The White Sox might be the biggest surprise, since management appears to vacillate between keeping an old team together and rebuilding. The Sox won the World Series in 2005, but they have won one playoff game since then and attendance has fallen from 3 million to 2 million. But pitching wins, and the White Sox are the only AL team in the top three in earned-run average for starters and relievers.
The Angels would be the biggest disappointment. They were the trendy pick to dethrone the
Orioles and Angels
The biggest disappointment has to be the Angels. By season's end, Albert Pujols' numbers will be where they're supposed to be, but 16 games without a homer, plus a .246/.300/.354 slash line, is unnerving. Compounding the problem is that the Rangers look invincible. The Angels' problems aren't all Pujols' fault; their starters entered the week with a pedestrian 4.10 ERA.
The biggest surprise might be the Nationals, who jumped to a 12-4 start and could leave the rest of the National League East in the dust when they get first baseman Mike Morse and closer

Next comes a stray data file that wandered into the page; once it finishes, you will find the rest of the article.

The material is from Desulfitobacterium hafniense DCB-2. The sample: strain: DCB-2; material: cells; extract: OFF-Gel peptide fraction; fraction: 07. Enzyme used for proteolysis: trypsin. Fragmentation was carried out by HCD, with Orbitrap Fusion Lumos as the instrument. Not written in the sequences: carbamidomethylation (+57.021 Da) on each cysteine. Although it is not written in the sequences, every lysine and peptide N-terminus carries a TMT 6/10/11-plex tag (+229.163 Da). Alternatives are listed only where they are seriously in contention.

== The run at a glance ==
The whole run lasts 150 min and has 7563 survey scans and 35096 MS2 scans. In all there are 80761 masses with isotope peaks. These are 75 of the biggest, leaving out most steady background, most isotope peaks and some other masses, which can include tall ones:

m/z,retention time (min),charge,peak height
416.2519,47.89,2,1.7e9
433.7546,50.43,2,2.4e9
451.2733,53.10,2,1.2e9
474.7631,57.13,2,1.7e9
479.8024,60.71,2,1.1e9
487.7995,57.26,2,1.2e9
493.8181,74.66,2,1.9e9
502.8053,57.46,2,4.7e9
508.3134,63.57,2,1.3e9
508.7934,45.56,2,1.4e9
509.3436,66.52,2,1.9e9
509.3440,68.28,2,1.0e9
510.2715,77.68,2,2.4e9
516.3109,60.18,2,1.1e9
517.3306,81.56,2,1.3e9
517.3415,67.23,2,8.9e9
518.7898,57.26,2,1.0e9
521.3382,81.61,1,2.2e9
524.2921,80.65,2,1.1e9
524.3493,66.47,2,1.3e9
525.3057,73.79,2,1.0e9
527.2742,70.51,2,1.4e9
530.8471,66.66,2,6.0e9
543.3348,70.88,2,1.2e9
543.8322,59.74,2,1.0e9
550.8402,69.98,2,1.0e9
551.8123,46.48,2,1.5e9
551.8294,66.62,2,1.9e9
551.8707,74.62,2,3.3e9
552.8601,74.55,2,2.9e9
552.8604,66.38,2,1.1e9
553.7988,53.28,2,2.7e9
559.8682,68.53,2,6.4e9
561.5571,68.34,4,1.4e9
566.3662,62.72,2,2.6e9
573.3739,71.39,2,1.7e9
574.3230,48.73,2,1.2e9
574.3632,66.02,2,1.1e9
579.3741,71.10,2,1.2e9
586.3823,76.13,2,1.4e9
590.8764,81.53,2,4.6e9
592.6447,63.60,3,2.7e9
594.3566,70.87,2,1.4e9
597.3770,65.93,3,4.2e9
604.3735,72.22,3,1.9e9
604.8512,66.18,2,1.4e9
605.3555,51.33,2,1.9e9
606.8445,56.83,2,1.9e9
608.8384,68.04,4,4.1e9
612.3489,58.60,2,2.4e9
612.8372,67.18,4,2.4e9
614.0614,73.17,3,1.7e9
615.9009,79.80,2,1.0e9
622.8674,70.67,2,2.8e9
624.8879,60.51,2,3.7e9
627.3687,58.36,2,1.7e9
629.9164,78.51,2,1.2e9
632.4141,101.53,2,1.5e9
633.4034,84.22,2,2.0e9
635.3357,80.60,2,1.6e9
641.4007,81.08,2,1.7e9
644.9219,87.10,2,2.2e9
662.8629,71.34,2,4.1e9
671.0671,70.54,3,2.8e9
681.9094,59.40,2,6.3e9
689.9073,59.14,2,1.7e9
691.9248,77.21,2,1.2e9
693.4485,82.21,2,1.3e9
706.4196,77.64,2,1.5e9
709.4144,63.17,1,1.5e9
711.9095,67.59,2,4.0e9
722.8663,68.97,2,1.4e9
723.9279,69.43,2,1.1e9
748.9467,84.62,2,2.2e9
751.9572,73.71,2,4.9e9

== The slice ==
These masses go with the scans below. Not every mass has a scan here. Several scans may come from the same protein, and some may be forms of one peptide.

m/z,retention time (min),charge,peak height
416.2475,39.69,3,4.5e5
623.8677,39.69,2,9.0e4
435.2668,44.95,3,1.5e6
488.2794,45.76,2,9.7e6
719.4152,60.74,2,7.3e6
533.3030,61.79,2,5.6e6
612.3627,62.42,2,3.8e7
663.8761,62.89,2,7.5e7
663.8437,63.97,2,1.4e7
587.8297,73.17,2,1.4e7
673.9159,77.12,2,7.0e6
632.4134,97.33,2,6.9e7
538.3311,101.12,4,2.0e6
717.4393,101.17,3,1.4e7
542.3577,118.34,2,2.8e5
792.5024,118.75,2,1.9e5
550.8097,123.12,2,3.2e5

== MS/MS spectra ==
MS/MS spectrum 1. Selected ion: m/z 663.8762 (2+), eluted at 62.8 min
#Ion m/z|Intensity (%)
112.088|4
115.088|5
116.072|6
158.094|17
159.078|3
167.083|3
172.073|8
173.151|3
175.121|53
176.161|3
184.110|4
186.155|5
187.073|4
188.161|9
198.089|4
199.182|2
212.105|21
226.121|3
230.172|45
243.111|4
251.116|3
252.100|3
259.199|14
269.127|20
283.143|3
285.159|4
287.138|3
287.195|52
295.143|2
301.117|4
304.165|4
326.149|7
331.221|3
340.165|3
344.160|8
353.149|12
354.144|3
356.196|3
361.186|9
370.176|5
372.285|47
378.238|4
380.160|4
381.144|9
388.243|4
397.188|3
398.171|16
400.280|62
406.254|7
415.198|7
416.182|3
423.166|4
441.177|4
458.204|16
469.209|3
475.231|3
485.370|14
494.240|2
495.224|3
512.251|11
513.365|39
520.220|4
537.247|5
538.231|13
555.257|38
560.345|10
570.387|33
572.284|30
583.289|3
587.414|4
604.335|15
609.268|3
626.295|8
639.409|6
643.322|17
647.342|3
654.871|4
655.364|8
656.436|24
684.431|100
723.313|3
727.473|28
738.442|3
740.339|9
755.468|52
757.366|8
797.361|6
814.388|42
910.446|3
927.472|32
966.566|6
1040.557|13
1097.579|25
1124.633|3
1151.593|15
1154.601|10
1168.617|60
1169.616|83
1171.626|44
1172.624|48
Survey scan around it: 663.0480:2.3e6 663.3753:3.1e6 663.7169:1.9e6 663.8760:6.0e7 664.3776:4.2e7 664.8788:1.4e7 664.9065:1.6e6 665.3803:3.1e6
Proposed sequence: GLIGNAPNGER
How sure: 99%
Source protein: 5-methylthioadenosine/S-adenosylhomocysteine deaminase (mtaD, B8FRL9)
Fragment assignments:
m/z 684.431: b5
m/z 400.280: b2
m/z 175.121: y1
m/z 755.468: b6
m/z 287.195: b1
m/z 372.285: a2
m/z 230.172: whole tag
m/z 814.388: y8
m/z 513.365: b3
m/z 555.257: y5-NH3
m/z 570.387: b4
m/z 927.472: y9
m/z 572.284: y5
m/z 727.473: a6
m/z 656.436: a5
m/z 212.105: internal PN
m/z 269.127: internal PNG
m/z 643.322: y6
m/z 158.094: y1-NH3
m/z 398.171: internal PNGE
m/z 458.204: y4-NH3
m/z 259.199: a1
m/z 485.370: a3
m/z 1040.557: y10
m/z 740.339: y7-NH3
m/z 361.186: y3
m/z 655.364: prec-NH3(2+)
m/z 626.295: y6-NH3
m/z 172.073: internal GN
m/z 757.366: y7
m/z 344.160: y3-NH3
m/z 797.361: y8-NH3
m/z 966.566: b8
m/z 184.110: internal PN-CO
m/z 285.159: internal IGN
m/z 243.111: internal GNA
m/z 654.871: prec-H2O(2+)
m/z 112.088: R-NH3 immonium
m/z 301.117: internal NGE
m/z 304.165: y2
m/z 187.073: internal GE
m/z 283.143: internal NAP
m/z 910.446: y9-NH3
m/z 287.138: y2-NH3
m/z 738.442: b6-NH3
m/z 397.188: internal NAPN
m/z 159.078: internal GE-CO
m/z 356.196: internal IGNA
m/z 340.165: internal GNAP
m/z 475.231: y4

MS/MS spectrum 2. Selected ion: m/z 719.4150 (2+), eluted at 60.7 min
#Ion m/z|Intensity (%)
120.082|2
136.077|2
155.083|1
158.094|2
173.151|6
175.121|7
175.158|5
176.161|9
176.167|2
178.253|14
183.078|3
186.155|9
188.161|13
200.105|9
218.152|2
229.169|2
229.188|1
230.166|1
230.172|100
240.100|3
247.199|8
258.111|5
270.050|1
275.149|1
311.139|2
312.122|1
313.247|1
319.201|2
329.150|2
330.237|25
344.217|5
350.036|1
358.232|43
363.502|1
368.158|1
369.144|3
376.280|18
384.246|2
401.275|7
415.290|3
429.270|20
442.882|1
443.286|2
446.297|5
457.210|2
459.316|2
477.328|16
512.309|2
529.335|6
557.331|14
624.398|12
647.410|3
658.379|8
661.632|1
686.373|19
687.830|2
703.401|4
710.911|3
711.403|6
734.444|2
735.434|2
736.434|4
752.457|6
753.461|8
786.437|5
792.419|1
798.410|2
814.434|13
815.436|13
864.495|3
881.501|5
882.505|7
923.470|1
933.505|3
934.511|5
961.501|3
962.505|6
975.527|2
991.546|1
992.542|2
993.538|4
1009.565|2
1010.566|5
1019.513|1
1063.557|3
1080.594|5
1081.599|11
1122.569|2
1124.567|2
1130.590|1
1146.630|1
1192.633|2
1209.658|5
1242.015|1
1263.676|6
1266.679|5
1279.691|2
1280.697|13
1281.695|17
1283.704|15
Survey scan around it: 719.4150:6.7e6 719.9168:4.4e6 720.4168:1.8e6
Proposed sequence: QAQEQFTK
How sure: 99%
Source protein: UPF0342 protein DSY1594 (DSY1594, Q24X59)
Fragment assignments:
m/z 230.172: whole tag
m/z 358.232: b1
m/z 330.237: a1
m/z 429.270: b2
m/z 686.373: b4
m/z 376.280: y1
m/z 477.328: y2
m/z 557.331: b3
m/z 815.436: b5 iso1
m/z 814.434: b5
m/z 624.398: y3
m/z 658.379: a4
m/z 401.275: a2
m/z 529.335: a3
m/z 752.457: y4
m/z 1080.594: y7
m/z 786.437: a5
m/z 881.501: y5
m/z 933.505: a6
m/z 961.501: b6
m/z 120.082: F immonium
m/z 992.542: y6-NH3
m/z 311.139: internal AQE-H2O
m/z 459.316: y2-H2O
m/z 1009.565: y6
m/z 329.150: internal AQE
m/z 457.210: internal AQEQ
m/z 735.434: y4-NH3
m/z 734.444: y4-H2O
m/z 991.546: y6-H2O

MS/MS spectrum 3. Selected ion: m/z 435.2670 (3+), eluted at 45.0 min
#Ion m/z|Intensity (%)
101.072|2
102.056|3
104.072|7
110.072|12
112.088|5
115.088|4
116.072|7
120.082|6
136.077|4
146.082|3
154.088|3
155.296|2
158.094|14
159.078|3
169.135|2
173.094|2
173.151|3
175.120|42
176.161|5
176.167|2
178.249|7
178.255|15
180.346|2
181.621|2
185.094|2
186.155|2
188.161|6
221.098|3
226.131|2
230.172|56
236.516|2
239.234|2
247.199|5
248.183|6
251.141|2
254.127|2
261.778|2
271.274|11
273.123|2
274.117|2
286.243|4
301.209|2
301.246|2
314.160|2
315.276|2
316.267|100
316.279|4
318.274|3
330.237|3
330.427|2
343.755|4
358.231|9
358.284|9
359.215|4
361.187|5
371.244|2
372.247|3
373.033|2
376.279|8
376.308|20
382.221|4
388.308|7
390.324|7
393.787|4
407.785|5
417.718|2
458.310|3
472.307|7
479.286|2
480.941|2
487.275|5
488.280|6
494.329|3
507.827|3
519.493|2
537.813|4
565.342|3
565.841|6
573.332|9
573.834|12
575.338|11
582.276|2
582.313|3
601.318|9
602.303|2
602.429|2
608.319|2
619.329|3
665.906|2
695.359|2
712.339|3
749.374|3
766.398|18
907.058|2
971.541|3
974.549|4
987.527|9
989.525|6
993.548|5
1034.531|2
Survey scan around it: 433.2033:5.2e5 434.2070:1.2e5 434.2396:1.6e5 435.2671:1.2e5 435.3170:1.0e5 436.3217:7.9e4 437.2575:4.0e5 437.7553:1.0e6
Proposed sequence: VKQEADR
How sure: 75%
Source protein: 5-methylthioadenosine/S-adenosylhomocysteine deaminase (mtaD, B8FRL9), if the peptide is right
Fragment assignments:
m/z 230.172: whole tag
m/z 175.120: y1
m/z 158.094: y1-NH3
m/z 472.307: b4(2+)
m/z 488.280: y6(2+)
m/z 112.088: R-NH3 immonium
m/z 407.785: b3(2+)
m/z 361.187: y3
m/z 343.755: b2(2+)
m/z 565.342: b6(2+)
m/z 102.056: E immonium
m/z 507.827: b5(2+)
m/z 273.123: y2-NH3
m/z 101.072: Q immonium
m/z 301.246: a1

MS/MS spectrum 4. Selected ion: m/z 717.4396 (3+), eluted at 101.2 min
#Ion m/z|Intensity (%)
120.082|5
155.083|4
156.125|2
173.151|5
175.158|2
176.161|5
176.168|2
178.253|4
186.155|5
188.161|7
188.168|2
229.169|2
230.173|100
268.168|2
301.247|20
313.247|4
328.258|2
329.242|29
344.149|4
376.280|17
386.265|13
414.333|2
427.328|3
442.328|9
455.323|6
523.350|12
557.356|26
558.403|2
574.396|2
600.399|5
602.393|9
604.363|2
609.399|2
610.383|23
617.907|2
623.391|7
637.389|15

Biggest disappointment is a tie between the Angels and Red Sox. I have no doubt the Angels will figure it out and turn around their season, maybe competing for an AL wild card. But Boston is a mess. The Red Sox have some significant injuries and issues to deal with. This just might be a lost season for them under Bobby Valentine.
You don't lose Albert Pujols,
But the Cardinals did and they are winning, thanks in part to
The Angels have been the biggest flop out of the gate, thanks in part to Pujols, who had a .654 OPS (70th in the AL among qualifiers) and no home runs through Sunday. It's early, but they'll regret spotting the Rangers a seven-game cushion.